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Understanding Birth Control

Birth control, also called contraception, describes procedures, medications and processes designed to prevent pregnancy. Birth control works through three methods:


  • Prevent sperm from reaching the egg. Condoms, spermicides, diaphragms and intrauterine devices (IUDs) are designed to work this way.
  • Halt ovulation. Birth control pills are one method to keep a woman’s ovaries from releasing eggs that can be fertilized.
  • Sterilization. Procedures such as tubal ligations and vasectomies are permanent methods designed to keep a woman from getting pregnant or a man from being able to get a woman pregnant.

WellStar Resources & Support

WellStar’s dedicated physicians and OB/GYNs are committed to improving the health of woman through the most current information and advice involving family planning, including birth control. Our professional staff provides thoughtful, up-to-date consultations on all forms of birth control options ranging from abstinence to oral contraception to advanced devices to surgery. They are specifically trained to help you and other patients to determine what method or devices work best for you and your lifestyle.


Our staff are physicians trained and certified in the state-of-the-art Essure method, a permanent but minimally invasive birth control procedure that can be performed in the comfort of a physician’s office in less than 15 minutes without hormones, cutting, burning or risks associated with general anesthesia or tubal ligation. This procedure is available at all WellStar offices.


Procedures


Birth Control Procedures


Birth Control Pills

Birth control pills are common contraception taken orally and contain hormones designed to prevent ovulation, thus keeping a woman’s ovaries from releasing eggs. The hormones in the pill also prevent pregnancy by thickening a woman’s cervical mucus, thus blocking sperm and keeping them from eggs.<

If taken as prescribed, birth control pills can be an effective method of preventing pregnancy. Some pills, however, come with some side effects such as bleeding between periods, breast tenderness and nausea, but these effects usually disappear after two or three months.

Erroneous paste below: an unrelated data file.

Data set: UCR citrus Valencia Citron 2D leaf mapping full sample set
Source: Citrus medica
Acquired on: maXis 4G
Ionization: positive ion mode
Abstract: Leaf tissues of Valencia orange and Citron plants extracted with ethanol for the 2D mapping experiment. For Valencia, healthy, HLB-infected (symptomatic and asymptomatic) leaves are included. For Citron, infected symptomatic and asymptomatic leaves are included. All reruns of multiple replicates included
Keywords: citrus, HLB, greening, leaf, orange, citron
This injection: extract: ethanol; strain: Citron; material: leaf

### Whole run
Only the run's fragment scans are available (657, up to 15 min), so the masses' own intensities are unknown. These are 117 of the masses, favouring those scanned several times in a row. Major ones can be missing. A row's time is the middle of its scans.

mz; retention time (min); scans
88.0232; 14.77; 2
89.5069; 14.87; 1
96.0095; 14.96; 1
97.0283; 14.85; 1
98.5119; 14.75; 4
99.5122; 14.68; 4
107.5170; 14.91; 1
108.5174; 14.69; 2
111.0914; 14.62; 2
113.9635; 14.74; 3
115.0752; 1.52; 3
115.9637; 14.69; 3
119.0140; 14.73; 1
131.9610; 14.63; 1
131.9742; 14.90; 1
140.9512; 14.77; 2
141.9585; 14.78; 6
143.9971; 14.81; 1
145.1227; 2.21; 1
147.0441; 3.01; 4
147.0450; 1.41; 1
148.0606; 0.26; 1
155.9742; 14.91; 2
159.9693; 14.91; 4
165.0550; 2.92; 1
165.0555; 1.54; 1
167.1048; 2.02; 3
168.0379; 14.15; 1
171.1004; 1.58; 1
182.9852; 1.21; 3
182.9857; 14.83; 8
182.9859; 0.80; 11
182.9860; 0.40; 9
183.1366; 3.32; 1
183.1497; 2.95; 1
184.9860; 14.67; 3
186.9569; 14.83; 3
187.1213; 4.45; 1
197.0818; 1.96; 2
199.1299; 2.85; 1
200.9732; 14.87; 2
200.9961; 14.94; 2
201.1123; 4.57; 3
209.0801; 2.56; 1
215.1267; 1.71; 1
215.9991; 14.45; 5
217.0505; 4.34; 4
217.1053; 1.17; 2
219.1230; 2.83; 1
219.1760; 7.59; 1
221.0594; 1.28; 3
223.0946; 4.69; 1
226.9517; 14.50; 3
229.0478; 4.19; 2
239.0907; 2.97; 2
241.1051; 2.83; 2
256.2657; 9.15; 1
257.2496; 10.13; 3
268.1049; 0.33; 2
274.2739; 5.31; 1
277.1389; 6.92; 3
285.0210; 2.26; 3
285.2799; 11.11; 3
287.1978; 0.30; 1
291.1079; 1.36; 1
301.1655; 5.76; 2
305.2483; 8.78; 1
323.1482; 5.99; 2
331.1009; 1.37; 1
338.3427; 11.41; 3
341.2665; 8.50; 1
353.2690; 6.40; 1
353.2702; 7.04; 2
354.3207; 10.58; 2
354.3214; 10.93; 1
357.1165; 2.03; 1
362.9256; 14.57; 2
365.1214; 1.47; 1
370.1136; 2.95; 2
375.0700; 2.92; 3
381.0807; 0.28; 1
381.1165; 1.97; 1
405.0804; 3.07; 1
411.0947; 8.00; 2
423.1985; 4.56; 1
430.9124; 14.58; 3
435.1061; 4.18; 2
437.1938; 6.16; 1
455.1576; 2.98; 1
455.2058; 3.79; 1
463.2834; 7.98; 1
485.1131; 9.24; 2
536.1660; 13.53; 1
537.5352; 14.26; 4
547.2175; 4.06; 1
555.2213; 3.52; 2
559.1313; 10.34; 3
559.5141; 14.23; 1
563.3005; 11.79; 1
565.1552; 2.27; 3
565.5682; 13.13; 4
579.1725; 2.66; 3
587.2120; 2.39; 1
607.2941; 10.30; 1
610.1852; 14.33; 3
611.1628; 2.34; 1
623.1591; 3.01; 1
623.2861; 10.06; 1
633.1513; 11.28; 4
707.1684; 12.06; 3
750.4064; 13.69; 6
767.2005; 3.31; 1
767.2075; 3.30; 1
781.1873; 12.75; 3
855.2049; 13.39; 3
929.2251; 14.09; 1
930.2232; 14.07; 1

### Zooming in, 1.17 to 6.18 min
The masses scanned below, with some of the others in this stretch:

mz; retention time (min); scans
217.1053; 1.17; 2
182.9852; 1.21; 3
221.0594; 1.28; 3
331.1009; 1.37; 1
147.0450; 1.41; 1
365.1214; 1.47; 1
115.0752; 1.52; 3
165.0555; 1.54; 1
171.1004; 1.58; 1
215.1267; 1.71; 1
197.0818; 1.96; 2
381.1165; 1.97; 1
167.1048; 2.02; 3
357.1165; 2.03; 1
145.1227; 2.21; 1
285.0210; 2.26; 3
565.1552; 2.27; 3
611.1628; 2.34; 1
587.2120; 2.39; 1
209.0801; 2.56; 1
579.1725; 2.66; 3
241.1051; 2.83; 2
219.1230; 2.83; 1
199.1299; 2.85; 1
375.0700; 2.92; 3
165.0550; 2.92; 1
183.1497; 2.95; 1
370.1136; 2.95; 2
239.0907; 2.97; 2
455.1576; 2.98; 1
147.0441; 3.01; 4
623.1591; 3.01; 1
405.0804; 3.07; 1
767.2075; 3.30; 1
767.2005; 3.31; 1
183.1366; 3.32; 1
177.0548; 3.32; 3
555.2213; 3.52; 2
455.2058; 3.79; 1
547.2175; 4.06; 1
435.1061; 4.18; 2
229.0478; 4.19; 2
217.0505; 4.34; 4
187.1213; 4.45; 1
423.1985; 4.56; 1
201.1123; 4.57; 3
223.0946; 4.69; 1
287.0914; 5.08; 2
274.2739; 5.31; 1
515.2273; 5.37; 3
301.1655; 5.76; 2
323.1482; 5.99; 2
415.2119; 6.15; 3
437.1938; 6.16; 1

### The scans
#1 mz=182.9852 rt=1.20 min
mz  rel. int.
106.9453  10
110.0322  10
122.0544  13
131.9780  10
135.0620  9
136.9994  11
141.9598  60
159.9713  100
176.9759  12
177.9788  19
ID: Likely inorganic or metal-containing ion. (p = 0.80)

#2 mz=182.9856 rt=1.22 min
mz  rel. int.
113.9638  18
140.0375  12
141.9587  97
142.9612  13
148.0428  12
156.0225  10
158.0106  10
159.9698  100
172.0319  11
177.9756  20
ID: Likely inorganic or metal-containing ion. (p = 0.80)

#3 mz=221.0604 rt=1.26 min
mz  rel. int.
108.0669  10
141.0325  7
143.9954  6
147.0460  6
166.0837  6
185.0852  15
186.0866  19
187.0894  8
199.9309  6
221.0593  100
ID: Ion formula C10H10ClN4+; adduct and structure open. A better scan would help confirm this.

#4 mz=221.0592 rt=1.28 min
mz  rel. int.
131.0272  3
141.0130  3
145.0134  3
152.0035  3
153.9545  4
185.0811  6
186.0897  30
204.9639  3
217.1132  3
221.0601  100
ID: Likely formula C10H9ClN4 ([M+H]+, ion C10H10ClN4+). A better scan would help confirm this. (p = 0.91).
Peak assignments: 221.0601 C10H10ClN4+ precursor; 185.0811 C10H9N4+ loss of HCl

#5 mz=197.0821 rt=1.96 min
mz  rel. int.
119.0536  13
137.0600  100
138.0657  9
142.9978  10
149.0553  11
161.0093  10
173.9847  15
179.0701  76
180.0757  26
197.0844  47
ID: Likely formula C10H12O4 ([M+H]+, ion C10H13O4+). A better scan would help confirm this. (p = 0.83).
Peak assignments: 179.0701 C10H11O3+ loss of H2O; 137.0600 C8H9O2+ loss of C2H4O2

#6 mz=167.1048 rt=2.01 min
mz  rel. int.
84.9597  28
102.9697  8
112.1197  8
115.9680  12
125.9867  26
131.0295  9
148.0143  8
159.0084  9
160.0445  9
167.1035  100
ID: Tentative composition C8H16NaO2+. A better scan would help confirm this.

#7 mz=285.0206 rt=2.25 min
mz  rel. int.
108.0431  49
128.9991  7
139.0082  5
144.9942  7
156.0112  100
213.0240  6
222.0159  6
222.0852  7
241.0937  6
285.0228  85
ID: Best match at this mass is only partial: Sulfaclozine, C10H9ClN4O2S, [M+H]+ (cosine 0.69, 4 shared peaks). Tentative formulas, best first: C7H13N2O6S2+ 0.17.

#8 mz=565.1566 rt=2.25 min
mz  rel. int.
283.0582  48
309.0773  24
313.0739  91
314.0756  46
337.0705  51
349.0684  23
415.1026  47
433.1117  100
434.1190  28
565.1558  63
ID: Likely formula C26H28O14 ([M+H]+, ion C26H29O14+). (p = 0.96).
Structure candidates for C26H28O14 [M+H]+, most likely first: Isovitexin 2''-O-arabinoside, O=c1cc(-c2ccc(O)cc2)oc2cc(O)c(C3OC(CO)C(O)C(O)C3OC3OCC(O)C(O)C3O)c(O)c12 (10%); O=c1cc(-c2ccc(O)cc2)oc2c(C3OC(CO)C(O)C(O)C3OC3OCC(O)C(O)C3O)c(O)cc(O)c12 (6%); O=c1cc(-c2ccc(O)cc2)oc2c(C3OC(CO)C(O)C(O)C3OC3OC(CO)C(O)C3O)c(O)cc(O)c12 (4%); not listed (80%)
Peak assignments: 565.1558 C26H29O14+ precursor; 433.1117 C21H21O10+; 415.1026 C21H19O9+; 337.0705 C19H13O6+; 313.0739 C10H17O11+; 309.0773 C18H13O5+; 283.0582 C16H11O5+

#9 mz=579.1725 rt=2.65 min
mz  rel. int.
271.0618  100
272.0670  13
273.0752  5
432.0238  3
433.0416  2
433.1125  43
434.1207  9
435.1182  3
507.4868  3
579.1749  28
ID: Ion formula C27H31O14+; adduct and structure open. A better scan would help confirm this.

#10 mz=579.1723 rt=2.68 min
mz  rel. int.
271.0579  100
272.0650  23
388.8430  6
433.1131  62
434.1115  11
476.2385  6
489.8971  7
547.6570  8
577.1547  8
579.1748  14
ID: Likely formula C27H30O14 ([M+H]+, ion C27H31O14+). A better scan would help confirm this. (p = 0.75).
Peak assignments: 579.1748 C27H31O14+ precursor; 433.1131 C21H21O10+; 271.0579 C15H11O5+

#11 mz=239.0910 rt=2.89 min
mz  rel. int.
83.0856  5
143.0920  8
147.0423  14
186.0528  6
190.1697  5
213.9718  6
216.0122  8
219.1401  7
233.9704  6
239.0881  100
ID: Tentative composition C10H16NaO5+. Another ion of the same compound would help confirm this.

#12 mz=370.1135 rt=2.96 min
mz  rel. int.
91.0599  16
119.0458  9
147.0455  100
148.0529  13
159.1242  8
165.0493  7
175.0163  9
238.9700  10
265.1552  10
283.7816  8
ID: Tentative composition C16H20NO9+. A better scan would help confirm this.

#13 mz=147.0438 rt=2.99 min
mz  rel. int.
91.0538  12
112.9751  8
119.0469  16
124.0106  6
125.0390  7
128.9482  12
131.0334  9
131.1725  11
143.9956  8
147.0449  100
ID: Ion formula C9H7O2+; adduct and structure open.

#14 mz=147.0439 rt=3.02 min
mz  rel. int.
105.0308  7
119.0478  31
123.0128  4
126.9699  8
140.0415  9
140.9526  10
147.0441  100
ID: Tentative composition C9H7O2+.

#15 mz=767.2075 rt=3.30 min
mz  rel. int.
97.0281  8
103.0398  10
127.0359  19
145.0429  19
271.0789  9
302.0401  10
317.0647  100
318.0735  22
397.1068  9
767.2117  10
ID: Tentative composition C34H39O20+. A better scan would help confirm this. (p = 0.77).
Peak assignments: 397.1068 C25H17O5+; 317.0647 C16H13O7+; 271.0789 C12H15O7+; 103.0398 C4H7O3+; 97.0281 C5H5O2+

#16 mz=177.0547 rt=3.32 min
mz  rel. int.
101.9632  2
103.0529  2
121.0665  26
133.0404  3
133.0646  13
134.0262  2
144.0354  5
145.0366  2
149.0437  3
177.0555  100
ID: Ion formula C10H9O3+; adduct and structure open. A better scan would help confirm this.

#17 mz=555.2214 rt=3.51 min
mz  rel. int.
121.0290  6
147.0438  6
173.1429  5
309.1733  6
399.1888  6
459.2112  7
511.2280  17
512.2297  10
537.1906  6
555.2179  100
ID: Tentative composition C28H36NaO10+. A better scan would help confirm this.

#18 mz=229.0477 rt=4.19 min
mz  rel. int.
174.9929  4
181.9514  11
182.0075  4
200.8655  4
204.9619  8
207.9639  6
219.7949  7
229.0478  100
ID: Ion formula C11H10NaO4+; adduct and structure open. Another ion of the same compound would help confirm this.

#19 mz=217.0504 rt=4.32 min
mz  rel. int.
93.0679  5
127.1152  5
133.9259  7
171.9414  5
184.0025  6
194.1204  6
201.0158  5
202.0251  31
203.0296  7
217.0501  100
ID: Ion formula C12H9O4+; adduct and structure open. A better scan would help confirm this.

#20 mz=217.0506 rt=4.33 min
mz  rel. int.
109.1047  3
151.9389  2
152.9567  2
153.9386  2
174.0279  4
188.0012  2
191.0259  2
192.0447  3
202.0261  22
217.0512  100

Condoms and Spermicides

Condoms are made of thin latex and are worn on the penis during intercourse. They are designed to collect a man’s semen, thus preventing sperm from entering the vagina. They are also used to prevent the transfer of sexually transmitted diseases.


If used correctly, condoms can be an effective birth control and can be even more effective with spermicide, a chemical that stops sperm from moving and thus preventing them from reaching eggs.


Women may use a diaphragm, a shallow, dome-shaped cup with a flexible rim. Made of latex, the diaphragm is inserted in the vagina, and, when in place, it covers the cervix and prevents sperm from joining with an egg. A diaphragm is most effective when used with spermicide.


Also available are female condoms, plastic pouches that are inserted into the vagina before intercourse and collect semen to keep sperm from entering the vagina, and the sponge, a soft, plastic foam device containing spermicide.


Other Devices

Both the birth control patch, a thin strip placed on the arm three weeks of each month, and the birth control implant, a matchstick-sized rod inserted into the arm and effective for up to three years, are designed to release hormones such as estrogen and progestin. These prevent ovulation, thus keeping a woman’s ovaries from releasing eggs. The hormones in the pill also prevent pregnancy by thickening a woman’s cervical mucus, thus blocking sperm and keeping them from eggs.


A vaginal ring works in a similar fashion but is a small, flexible ring inserted into the vagina once a month for three weeks.


Intrauterine devices (IUDs) are small, T-shaped devices inserted into the uterus to prevent pregnancy for between five and 10 years. IUDs affect sperm movement, preventing them from joining with an egg. Some contain progestin to prevent ovulation.


Injections

A birth control shot is an injection of a hormone – progestin – that prevents pregnancy. Shots typically last for three months.


Sterilization

If you are certain that you do not want to become pregnant or father a child at any point in the future, you may consider sterilization. For men, this involves a vasectomy, a procedure in which the tubes that carry semen within a man’s genitalia are cut and sealed. Women may choose from several sterilization options, including tubal ligation, in which a woman’s fallopian tubes are tied, cut or sealed or other procedures designed to block the fallopian tubes.


WellStar employs the Essure® method, a minimally invasive but permanent birth control procedure that blocks the fallopian tubes.


Emergency Contraception

Emergency contraception helps prevent pregnancy up to five days after unprotected sex. As with some other birth control devices, these prevent ovulation, thus keeping a woman’s ovaries from releasing eggs. The hormones in the pill also prevent pregnancy by thickening a woman’s cervical mucus, thus blocking sperm and keeping them from eggs. They might also keep a fertilized egg from implanting in the uterus.